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Warning for Homeowners: Here’s How Much You’ll Spend After Buying Your New House

 | Jul 18, 2017

How much does it cost to turn a house into a home? About $5,000 on top of the purchase price, according to a study distributed Monday by the National Bureau of Economic Research, a Cambridge, Mass.-based research group.

Buying a house triggered that much on average in spending on home renovations and durable home goods such as kitchen appliances, according to research by economists Efraim Benmelech, Adam Guren and Brian Melzer.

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Home buyers embarked on the wave of spending even after buying a house that was newly constructed, suggesting that it was driven in part by a new owner’s desire to tailor his or her new house to their tastes, said study co-author Ephraim Benmelech, director of the Guthrie Center for Real Estate Research at Northwestern University’s Kellogg School of Management.

The study analyzed spending by 70,000 households from 2001 to 2013 and building permits for nine million properties. (Such spending flagged significantly during the housing crisis, helping to fuel the Great Recession, the researchers found.)

“People may move into a house with all new appliances but may not like how they fit with the décor, so they’ll replace them,” Benmelech told MarketWatch. “Factor in the fact you might be moving to a new house, but there’s a good chance you may not like what’s in the house and you may end up changing it.”

Home buyers increased their spending on home-related expenses starting three months before the home purchase and for a year afterward, with spending peaking during the month right after home purchase, according to the study. The $5,000 is the figure for primary residences; the average amount of spending is $3,700 when second homes and investment properties are included.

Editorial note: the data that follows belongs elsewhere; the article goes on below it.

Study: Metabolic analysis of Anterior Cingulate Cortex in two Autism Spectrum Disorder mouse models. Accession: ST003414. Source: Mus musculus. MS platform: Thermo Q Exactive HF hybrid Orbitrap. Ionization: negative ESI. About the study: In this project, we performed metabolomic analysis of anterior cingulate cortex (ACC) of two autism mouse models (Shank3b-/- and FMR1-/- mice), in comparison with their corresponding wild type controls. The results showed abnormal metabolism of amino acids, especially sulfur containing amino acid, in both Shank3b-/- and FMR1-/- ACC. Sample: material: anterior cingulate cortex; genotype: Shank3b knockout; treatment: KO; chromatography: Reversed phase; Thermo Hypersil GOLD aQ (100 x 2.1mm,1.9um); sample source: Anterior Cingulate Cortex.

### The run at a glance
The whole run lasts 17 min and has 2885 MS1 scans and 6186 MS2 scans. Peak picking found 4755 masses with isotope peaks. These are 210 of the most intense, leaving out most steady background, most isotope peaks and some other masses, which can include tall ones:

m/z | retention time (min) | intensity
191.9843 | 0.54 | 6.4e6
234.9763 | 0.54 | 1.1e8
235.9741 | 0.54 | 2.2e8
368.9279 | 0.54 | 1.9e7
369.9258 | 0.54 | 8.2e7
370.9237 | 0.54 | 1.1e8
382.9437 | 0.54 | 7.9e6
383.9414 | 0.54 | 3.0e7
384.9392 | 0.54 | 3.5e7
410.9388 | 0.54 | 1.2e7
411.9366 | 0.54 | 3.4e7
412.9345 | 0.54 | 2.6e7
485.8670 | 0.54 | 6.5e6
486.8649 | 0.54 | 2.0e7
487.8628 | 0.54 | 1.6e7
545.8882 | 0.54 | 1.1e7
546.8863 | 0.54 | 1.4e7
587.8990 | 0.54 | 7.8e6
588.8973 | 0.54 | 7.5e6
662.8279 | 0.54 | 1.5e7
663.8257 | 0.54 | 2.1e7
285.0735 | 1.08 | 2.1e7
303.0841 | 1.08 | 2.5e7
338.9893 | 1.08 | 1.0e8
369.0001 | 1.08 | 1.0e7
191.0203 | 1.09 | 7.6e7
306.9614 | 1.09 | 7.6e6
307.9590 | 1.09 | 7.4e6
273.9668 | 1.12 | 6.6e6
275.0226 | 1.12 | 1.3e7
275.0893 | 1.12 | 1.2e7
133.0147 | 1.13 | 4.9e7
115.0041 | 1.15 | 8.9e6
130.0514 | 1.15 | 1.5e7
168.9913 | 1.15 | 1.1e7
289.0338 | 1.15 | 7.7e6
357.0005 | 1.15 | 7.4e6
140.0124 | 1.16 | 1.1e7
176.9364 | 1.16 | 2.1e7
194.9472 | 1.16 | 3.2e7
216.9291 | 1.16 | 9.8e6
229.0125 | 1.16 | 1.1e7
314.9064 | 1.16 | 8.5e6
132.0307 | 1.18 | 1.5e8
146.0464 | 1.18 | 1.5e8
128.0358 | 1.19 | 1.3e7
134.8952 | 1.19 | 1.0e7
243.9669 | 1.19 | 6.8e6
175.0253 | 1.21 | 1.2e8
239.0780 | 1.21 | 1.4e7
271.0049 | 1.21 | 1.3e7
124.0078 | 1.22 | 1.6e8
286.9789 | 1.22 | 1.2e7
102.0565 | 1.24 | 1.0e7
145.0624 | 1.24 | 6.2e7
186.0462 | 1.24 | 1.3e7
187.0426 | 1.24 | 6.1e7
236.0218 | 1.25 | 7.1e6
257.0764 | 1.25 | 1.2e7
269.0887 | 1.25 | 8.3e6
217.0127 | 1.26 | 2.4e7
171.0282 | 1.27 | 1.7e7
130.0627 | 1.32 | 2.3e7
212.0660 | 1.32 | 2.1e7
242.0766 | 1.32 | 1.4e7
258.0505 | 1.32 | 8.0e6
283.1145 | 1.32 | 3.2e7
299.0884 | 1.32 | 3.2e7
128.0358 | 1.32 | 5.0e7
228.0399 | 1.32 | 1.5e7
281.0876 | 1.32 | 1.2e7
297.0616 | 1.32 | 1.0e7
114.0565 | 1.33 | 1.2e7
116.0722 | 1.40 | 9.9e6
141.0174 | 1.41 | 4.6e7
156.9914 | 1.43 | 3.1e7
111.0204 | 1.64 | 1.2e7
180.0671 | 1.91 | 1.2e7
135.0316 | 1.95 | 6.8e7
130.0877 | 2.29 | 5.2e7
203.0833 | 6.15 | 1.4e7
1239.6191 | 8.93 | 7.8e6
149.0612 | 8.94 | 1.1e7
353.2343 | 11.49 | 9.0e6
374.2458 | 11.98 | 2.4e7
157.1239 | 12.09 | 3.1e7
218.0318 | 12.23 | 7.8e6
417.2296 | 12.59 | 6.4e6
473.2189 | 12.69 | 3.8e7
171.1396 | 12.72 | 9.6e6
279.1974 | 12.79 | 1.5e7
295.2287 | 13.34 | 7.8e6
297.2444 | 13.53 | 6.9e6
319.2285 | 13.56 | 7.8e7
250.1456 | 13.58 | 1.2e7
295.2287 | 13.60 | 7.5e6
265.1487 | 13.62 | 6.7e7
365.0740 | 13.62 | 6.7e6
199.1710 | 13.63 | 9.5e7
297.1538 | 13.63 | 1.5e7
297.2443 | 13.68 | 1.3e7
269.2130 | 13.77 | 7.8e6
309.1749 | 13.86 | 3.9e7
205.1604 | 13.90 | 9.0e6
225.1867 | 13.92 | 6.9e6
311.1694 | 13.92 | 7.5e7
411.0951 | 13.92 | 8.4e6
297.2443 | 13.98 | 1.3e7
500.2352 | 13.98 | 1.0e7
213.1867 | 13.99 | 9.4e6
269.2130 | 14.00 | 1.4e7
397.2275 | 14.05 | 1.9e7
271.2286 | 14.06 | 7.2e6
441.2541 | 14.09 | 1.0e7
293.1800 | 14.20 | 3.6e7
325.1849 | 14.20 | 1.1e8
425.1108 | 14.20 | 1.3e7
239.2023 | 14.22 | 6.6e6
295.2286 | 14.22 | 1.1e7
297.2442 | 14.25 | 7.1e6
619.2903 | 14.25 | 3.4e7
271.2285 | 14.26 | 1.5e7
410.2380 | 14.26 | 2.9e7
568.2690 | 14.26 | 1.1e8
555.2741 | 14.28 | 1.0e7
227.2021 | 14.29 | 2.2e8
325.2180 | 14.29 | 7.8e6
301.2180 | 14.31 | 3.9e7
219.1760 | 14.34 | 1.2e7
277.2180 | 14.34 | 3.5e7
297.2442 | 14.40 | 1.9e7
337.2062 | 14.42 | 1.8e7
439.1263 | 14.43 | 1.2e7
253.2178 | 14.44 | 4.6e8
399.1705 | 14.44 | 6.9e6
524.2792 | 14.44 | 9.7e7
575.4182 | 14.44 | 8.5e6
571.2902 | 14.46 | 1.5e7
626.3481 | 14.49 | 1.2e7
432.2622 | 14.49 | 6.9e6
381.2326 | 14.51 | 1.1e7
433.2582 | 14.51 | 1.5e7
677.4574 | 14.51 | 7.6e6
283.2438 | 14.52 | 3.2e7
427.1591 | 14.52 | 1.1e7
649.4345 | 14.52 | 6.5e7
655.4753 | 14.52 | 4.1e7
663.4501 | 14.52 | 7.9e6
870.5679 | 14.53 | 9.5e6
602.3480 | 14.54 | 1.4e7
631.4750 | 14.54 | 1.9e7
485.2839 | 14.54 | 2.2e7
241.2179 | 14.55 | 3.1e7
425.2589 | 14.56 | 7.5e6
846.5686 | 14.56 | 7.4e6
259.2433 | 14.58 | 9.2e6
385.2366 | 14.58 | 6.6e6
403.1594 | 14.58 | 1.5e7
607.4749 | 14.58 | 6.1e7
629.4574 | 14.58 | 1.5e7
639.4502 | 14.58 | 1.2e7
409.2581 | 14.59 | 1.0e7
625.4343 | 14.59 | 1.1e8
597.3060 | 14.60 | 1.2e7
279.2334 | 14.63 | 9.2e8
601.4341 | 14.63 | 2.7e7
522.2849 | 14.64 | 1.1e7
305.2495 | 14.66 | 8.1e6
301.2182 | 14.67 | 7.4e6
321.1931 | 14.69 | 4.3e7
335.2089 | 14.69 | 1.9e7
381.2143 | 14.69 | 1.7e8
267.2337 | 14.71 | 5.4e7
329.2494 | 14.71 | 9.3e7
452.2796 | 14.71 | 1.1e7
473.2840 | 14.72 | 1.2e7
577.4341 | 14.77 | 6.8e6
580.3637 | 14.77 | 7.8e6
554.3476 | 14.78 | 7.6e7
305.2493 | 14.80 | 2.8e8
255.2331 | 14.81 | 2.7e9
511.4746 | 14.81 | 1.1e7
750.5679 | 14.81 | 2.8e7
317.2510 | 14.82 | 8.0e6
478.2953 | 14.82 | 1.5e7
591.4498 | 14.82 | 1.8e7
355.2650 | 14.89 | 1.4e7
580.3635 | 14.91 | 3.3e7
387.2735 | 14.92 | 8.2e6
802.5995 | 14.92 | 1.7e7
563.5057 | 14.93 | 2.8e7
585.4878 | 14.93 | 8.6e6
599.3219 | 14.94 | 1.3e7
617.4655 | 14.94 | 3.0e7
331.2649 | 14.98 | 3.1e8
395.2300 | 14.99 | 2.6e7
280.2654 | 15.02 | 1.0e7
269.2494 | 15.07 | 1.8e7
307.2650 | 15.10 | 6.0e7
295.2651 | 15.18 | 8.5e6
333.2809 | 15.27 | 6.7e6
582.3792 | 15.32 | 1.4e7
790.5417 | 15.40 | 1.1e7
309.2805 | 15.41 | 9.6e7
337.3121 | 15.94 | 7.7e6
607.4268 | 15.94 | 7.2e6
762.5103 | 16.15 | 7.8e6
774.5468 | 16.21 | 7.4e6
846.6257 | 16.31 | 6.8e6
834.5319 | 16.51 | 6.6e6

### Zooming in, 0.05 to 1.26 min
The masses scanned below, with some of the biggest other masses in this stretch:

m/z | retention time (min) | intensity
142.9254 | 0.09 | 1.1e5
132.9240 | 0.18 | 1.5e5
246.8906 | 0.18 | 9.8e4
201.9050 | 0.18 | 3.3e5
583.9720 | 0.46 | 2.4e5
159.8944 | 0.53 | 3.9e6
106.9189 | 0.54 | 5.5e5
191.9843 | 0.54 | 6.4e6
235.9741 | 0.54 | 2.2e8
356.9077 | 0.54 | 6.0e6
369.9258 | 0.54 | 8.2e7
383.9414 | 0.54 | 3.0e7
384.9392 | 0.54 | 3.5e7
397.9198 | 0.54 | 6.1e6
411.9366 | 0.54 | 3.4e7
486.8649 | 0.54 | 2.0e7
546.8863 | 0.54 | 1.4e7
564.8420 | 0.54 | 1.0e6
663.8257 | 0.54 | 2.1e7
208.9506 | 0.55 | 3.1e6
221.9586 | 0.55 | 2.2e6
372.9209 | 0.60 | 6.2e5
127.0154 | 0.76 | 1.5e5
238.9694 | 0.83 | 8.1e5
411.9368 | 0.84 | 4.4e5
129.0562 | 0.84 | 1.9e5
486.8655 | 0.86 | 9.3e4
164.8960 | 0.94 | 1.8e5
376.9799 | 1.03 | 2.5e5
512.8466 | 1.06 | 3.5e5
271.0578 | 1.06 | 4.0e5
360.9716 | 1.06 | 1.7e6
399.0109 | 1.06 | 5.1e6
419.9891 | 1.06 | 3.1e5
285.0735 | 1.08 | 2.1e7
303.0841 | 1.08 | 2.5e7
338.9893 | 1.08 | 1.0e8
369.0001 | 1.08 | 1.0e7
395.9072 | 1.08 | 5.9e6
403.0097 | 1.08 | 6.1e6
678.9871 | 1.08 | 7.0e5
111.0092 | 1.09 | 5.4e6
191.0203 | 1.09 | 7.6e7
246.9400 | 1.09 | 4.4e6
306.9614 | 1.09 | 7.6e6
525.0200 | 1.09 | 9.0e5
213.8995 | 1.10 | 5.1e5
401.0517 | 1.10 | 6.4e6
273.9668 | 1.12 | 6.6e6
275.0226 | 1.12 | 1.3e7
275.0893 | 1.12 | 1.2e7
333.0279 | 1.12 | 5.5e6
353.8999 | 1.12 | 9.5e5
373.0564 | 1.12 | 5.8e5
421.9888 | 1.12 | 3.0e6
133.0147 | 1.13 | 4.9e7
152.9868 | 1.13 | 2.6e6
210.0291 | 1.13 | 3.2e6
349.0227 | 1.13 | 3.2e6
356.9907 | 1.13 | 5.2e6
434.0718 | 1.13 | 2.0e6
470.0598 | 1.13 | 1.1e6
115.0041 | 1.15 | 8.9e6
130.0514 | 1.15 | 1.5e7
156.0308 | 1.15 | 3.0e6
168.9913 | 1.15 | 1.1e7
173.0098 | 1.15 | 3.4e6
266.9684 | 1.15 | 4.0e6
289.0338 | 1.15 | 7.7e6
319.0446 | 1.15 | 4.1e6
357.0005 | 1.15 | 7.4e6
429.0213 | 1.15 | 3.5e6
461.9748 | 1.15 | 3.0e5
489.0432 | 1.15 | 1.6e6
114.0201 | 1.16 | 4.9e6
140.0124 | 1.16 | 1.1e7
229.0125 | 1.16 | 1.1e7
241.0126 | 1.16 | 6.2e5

Younger home buyers (35 and under) and lower-income buyers (households making below a median household income of $57,000 for a family of 2.63) tended to spend more on home-related costs than older, wealthier households, the study found. That could be because younger, less wealthy home buyers bought houses that needed more work, Benmelech said.

The more bedrooms a house had, the more the new owner spent on durable home goods and home improvements. Perhaps that’s some consolation for homeowners who regret not buying a bigger house. A recent survey of home buyers found that buying too small of a house was the No. 1 regret buyers had.

A recent discussion on Reddit highlighted some of the often unexpected expenses homeowners encounter after they move in.

“I’ve successfully budgeted moves to new places as a renter, but moving to a new house that I own has been an endeavor that has completely blown my budget in a truly epic way,” wrote a Reddit poster who recently moved into an older (1920), but renovated house considered to be “move-in ready.”

The poster said he or she ended up paying for a slew of surprise costs, including a plumber to investigate leaks and an engineer to look at a “scary crack” on a detached garage.

Unexpected expenses like those are one reason another Reddit commenter said he was glad he set aside some cash that he originally thought would be part of his down payment. He ended up with a bigger mortgage, but had cash at the ready to pay for leaky windows and roof repairs. “Without that extra dough we had on hand we’d have had to go pretty seriously into debt to cover those repairs,” the commenter said.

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